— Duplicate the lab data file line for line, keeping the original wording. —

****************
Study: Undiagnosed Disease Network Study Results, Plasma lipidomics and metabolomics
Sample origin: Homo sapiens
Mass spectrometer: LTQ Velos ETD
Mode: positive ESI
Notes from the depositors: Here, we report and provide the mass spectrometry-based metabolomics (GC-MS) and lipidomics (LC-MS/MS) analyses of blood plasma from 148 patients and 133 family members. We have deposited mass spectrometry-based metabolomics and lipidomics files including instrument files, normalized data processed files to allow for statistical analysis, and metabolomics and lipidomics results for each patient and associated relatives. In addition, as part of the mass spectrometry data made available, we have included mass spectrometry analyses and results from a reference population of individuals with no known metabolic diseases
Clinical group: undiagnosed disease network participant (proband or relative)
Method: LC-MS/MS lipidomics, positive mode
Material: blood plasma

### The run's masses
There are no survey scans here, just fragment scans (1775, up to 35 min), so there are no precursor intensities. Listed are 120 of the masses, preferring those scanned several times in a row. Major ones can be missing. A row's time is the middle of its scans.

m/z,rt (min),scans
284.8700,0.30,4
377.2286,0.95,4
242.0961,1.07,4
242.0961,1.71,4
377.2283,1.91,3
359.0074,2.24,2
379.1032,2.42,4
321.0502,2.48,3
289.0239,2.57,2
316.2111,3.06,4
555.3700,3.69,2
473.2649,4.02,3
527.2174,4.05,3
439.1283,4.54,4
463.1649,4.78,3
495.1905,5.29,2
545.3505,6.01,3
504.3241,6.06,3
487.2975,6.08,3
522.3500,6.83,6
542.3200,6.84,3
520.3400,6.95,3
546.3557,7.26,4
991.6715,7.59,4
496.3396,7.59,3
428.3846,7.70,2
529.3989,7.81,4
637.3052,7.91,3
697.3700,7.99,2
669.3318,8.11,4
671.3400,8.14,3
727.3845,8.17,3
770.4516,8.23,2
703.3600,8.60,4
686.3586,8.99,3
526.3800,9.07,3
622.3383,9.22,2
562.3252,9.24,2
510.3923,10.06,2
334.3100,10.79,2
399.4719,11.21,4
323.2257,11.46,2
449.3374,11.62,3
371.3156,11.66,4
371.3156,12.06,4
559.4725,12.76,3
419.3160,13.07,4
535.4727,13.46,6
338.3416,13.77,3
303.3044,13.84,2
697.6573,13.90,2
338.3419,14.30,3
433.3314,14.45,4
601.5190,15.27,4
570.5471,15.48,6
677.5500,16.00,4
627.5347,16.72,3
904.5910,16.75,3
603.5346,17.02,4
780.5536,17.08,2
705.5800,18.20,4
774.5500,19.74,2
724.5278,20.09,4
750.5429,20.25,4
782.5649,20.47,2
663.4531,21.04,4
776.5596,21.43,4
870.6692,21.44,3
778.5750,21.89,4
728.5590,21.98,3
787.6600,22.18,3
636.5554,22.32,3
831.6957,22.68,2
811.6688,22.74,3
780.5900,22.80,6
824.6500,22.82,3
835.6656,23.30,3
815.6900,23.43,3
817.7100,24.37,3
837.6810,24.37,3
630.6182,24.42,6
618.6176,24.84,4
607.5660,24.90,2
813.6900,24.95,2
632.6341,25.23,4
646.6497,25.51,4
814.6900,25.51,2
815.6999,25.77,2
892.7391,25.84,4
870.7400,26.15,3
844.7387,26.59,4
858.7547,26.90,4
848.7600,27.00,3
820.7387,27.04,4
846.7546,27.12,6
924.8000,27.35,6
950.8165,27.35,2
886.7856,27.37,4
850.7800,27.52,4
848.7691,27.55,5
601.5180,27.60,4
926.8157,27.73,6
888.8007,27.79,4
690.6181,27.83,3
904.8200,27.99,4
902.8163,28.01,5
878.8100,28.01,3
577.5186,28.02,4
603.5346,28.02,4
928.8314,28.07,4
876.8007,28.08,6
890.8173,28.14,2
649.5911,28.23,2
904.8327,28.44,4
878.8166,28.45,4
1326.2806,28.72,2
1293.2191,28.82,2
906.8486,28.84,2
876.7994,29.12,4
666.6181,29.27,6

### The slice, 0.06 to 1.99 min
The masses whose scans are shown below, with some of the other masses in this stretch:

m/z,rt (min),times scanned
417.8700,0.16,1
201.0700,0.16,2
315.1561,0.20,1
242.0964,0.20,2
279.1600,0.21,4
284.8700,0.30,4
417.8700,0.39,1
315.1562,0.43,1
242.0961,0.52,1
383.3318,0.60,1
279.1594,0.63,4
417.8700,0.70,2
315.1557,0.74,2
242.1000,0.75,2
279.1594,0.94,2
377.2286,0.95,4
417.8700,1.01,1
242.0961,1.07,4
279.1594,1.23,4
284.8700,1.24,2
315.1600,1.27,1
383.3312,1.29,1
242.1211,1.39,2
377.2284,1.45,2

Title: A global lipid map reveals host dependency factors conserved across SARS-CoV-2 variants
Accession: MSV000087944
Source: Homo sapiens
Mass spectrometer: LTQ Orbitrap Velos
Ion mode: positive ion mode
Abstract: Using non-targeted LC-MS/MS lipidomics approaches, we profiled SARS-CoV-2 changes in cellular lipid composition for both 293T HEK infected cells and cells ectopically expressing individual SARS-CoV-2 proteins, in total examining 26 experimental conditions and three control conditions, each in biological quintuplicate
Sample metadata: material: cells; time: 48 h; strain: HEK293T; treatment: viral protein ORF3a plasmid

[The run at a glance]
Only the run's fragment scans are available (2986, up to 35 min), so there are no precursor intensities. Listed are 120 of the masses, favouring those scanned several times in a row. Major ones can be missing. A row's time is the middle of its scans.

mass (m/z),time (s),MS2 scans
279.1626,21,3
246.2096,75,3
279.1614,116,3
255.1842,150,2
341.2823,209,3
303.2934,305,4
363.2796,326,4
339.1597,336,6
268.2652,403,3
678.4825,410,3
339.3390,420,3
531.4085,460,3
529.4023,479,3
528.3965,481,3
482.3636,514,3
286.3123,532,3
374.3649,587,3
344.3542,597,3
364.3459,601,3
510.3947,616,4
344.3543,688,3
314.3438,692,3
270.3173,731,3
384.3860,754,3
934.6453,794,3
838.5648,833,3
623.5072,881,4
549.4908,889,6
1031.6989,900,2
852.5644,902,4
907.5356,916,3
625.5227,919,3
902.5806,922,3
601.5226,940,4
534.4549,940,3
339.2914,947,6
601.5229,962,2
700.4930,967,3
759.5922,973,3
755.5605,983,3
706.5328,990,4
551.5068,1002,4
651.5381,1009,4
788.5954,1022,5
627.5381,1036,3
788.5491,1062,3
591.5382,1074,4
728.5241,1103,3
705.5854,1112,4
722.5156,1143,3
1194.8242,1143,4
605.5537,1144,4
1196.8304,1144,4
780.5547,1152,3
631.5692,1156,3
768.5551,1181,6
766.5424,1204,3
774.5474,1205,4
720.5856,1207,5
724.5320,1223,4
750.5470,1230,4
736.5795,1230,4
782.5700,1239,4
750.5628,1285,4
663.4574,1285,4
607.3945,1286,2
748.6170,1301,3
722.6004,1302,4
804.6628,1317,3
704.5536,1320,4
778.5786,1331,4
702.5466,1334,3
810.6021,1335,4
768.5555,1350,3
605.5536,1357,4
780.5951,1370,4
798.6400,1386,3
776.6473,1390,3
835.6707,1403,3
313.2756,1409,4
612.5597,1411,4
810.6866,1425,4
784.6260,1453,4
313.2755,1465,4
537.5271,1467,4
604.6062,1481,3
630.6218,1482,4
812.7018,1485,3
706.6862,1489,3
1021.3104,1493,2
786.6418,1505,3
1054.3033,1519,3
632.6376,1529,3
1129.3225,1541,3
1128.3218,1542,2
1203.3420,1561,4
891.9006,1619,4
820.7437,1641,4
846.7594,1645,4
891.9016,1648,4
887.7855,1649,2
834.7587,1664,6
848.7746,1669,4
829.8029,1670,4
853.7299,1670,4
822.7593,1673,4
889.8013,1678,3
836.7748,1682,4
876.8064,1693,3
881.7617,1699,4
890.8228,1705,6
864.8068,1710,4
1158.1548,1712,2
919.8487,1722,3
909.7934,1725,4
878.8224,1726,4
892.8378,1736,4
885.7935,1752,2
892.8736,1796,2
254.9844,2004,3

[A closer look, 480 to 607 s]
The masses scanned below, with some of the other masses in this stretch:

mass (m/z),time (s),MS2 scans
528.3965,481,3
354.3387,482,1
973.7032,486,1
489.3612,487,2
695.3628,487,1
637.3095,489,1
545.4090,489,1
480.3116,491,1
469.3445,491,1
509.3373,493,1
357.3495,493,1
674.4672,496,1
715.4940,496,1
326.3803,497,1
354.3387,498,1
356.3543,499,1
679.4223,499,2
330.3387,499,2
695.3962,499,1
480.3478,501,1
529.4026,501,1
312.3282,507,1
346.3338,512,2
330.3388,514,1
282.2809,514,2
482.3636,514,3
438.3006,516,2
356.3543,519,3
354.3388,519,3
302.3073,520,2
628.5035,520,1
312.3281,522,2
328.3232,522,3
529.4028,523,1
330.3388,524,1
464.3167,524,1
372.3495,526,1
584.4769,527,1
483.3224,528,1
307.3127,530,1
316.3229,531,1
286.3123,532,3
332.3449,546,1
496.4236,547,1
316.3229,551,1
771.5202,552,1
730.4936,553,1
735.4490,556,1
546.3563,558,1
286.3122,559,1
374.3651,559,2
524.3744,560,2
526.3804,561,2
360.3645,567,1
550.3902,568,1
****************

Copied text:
Study: Undiagnosed Disease Network Study Results, Plasma lipidomics and metabolomics
Sample origin: Homo sapiens
Mass spectrometer: LTQ Velos ETD
Mode: positive ESI
Notes from the depositors: Here, we report and provide the mass spectrometry-based metabolomics (GC-MS) and lipidomics (LC-MS/MS) analyses of blood plasma from 148 patients and 133 family members. We have deposited mass spectrometry-based metabolomics and lipidomics files including instrument files, normalized data processed files to allow for statistical analysis, and metabolomics and lipidomics results for each patient and associated relatives. In addition, as part of the mass spectrometry data made available, we have included mass spectrometry analyses and results from a reference population of individuals with no known metabolic diseases
Clinical group: undiagnosed disease network participant (proband or relative)
Method: LC-MS/MS lipidomics, positive mode
Material: blood plasma

### The run's masses
There are no survey scans here, just fragment scans (1775, up to 35 min), so there are no precursor intensities. Listed are 120 of the masses, preferring those scanned several times in a row. Major ones can be missing. A row's time is the middle of its scans.

m/z,rt (min),scans
284.8700,0.30,4
377.2286,0.95,4
242.0961,1.07,4
242.0961,1.71,4
377.2283,1.91,3
359.0074,2.24,2
379.1032,2.42,4
321.0502,2.48,3
289.0239,2.57,2
316.2111,3.06,4
555.3700,3.69,2
473.2649,4.02,3
527.2174,4.05,3
439.1283,4.54,4
463.1649,4.78,3
495.1905,5.29,2
545.3505,6.01,3
504.3241,6.06,3
487.2975,6.08,3
522.3500,6.83,6
542.3200,6.84,3
520.3400,6.95,3
546.3557,7.26,4
991.6715,7.59,4
496.3396,7.59,3
428.3846,7.70,2
529.3989,7.81,4
637.3052,7.91,3
697.3700,7.99,2
669.3318,8.11,4
671.3400,8.14,3
727.3845,8.17,3
770.4516,8.23,2
703.3600,8.60,4
686.3586,8.99,3
526.3800,9.07,3
622.3383,9.22,2
562.3252,9.24,2
510.3923,10.06,2
334.3100,10.79,2
399.4719,11.21,4
323.2257,11.46,2
449.3374,11.62,3
371.3156,11.66,4
371.3156,12.06,4
559.4725,12.76,3
419.3160,13.07,4
535.4727,13.46,6
338.3416,13.77,3
303.3044,13.84,2
697.6573,13.90,2
338.3419,14.30,3
433.3314,14.45,4
601.5190,15.27,4
570.5471,15.48,6
677.5500,16.00,4
627.5347,16.72,3
904.5910,16.75,3
603.5346,17.02,4
780.5536,17.08,2
705.5800,18.20,4
774.5500,19.74,2
724.5278,20.09,4
750.5429,20.25,4
782.5649,20.47,2
663.4531,21.04,4
776.5596,21.43,4
870.6692,21.44,3
778.5750,21.89,4
728.5590,21.98,3
787.6600,22.18,3
636.5554,22.32,3
831.6957,22.68,2
811.6688,22.74,3
780.5900,22.80,6
824.6500,22.82,3
835.6656,23.30,3
815.6900,23.43,3
817.7100,24.37,3
837.6810,24.37,3
630.6182,24.42,6
618.6176,24.84,4
607.5660,24.90,2
813.6900,24.95,2
632.6341,25.23,4
646.6497,25.51,4
814.6900,25.51,2
815.6999,25.77,2
892.7391,25.84,4
870.7400,26.15,3
844.7387,26.59,4
858.7547,26.90,4
848.7600,27.00,3
820.7387,27.04,4
846.7546,27.12,6
924.8000,27.35,6
950.8165,27.35,2
886.7856,27.37,4
850.7800,27.52,4
848.7691,27.55,5
601.5180,27.60,4
926.8157,27.73,6
888.8007,27.79,4
690.6181,27.83,3
904.8200,27.99,4
902.8163,28.01,5
878.8100,28.01,3
577.5186,28.02,4
603.5346,28.02,4
928.8314,28.07,4
876.8007,28.08,6
890.8173,28.14,2
649.5911,28.23,2
904.8327,28.44,4
878.8166,28.45,4
1326.2806,28.72,2
1293.2191,28.82,2
906.8486,28.84,2
876.7994,29.12,4
666.6181,29.27,6

### The slice, 0.06 to 1.99 min
The masses whose scans are shown below, with some of the other masses in this stretch:

m/z,rt (min),times scanned
417.8700,0.16,1
201.0700,0.16,2
315.1561,0.20,1
242.0964,0.20,2
279.1600,0.21,4
284.8700,0.30,4
417.8700,0.39,1
315.1562,0.43,1
242.0961,0.52,1
383.3318,0.60,1
279.1594,0.63,4
417.8700,0.70,2
315.1557,0.74,2
242.1000,0.75,2
279.1594,0.94,2
377.2286,0.95,4
417.8700,1.01,1
242.0961,1.07,4
279.1594,1.23,4
284.8700,1.24,2
315.1600,1.27,1
383.3312,1.29,1
242.1211,1.39,2
377.2284,1.45,2

Title: A global lipid map reveals host dependency factors conserved across SARS-CoV-2 variants
Accession: MSV000087944
Source: Homo sapiens
Mass spectrometer: LTQ Orbitrap Velos
Ion mode: positive ion mode
Abstract: Using non-targeted LC-MS/MS lipidomics approaches, we profiled SARS-CoV-2 changes in cellular lipid composition for both 293T HEK infected cells and cells ectopically expressing individual SARS-CoV-2 proteins, in total examining 26 experimental conditions and three control conditions, each in biological quintuplicate
Sample metadata: material: cells; time: 48 h; strain: HEK293T; treatment: viral protein ORF3a plasmid

[The run at a glance]
Only the run's fragment scans are available (2986, up to 35 min), so there are no precursor intensities. Listed are 120 of the masses, favouring those scanned several times in a row. Major ones can be missing. A row's time is the middle of its scans.

mass (m/z),time (s),MS2 scans
279.1626,21,3
246.2096,75,3
279.1614,116,3
255.1842,150,2
341.2823,209,3
303.2934,305,4
363.2796,326,4
339.1597,336,6
268.2652,403,3
678.4825,410,3
339.3390,420,3
531.4085,460,3
529.4023,479,3
528.3965,481,3
482.3636,514,3
286.3123,532,3
374.3649,587,3
344.3542,597,3
364.3459,601,3
510.3947,616,4
344.3543,688,3
314.3438,692,3
270.3173,731,3
384.3860,754,3
934.6453,794,3
838.5648,833,3
623.5072,881,4
549.4908,889,6
1031.6989,900,2
852.5644,902,4
907.5356,916,3
625.5227,919,3
902.5806,922,3
601.5226,940,4
534.4549,940,3
339.2914,947,6
601.5229,962,2
700.4930,967,3
759.5922,973,3
755.5605,983,3
706.5328,990,4
551.5068,1002,4
651.5381,1009,4
788.5954,1022,5
627.5381,1036,3
788.5491,1062,3
591.5382,1074,4
728.5241,1103,3
705.5854,1112,4
722.5156,1143,3
1194.8242,1143,4
605.5537,1144,4
1196.8304,1144,4
780.5547,1152,3
631.5692,1156,3
768.5551,1181,6
766.5424,1204,3
774.5474,1205,4
720.5856,1207,5
724.5320,1223,4
750.5470,1230,4
736.5795,1230,4
782.5700,1239,4
750.5628,1285,4
663.4574,1285,4
607.3945,1286,2
748.6170,1301,3
722.6004,1302,4
804.6628,1317,3
704.5536,1320,4
778.5786,1331,4
702.5466,1334,3
810.6021,1335,4
768.5555,1350,3
605.5536,1357,4
780.5951,1370,4
798.6400,1386,3
776.6473,1390,3
835.6707,1403,3
313.2756,1409,4
612.5597,1411,4
810.6866,1425,4
784.6260,1453,4
313.2755,1465,4
537.5271,1467,4
604.6062,1481,3
630.6218,1482,4
812.7018,1485,3
706.6862,1489,3
1021.3104,1493,2
786.6418,1505,3
1054.3033,1519,3
632.6376,1529,3
1129.3225,1541,3
1128.3218,1542,2
1203.3420,1561,4
891.9006,1619,4
820.7437,1641,4
846.7594,1645,4
891.9016,1648,4
887.7855,1649,2
834.7587,1664,6
848.7746,1669,4
829.8029,1670,4
853.7299,1670,4
822.7593,1673,4
889.8013,1678,3
836.7748,1682,4
876.8064,1693,3
881.7617,1699,4
890.8228,1705,6
864.8068,1710,4
1158.1548,1712,2
919.8487,1722,3
909.7934,1725,4
878.8224,1726,4
892.8378,1736,4
885.7935,1752,2
892.8736,1796,2
254.9844,2004,3

[A closer look, 480 to 607 s]
The masses scanned below, with some of the other masses in this stretch:

mass (m/z),time (s),MS2 scans
528.3965,481,3
354.3387,482,1
973.7032,486,1
489.3612,487,2
695.3628,487,1
637.3095,489,1
545.4090,489,1
480.3116,491,1
469.3445,491,1
509.3373,493,1
357.3495,493,1
674.4672,496,1
715.4940,496,1
326.3803,497,1
354.3387,498,1
356.3543,499,1
679.4223,499,2
330.3387,499,2
695.3962,499,1
480.3478,501,1
529.4026,501,1
312.3282,507,1
346.3338,512,2
330.3388,514,1
282.2809,514,2
482.3636,514,3
438.3006,516,2
356.3543,519,3
354.3388,519,3
302.3073,520,2
628.5035,520,1
312.3281,522,2
328.3232,522,3
529.4028,523,1
330.3388,524,1
464.3167,524,1
372.3495,526,1
584.4769,527,1
483.3224,528,1
307.3127,530,1
316.3229,531,1
286.3123,532,3
332.3449,546,1
496.4236,547,1
316.3229,551,1
771.5202,552,1
730.4936,553,1
735.4490,556,1
546.3563,558,1
286.3122,559,1
374.3651,559,2
524.3744,560,2
526.3804,561,2
360.3645,567,1
550.3902,568,1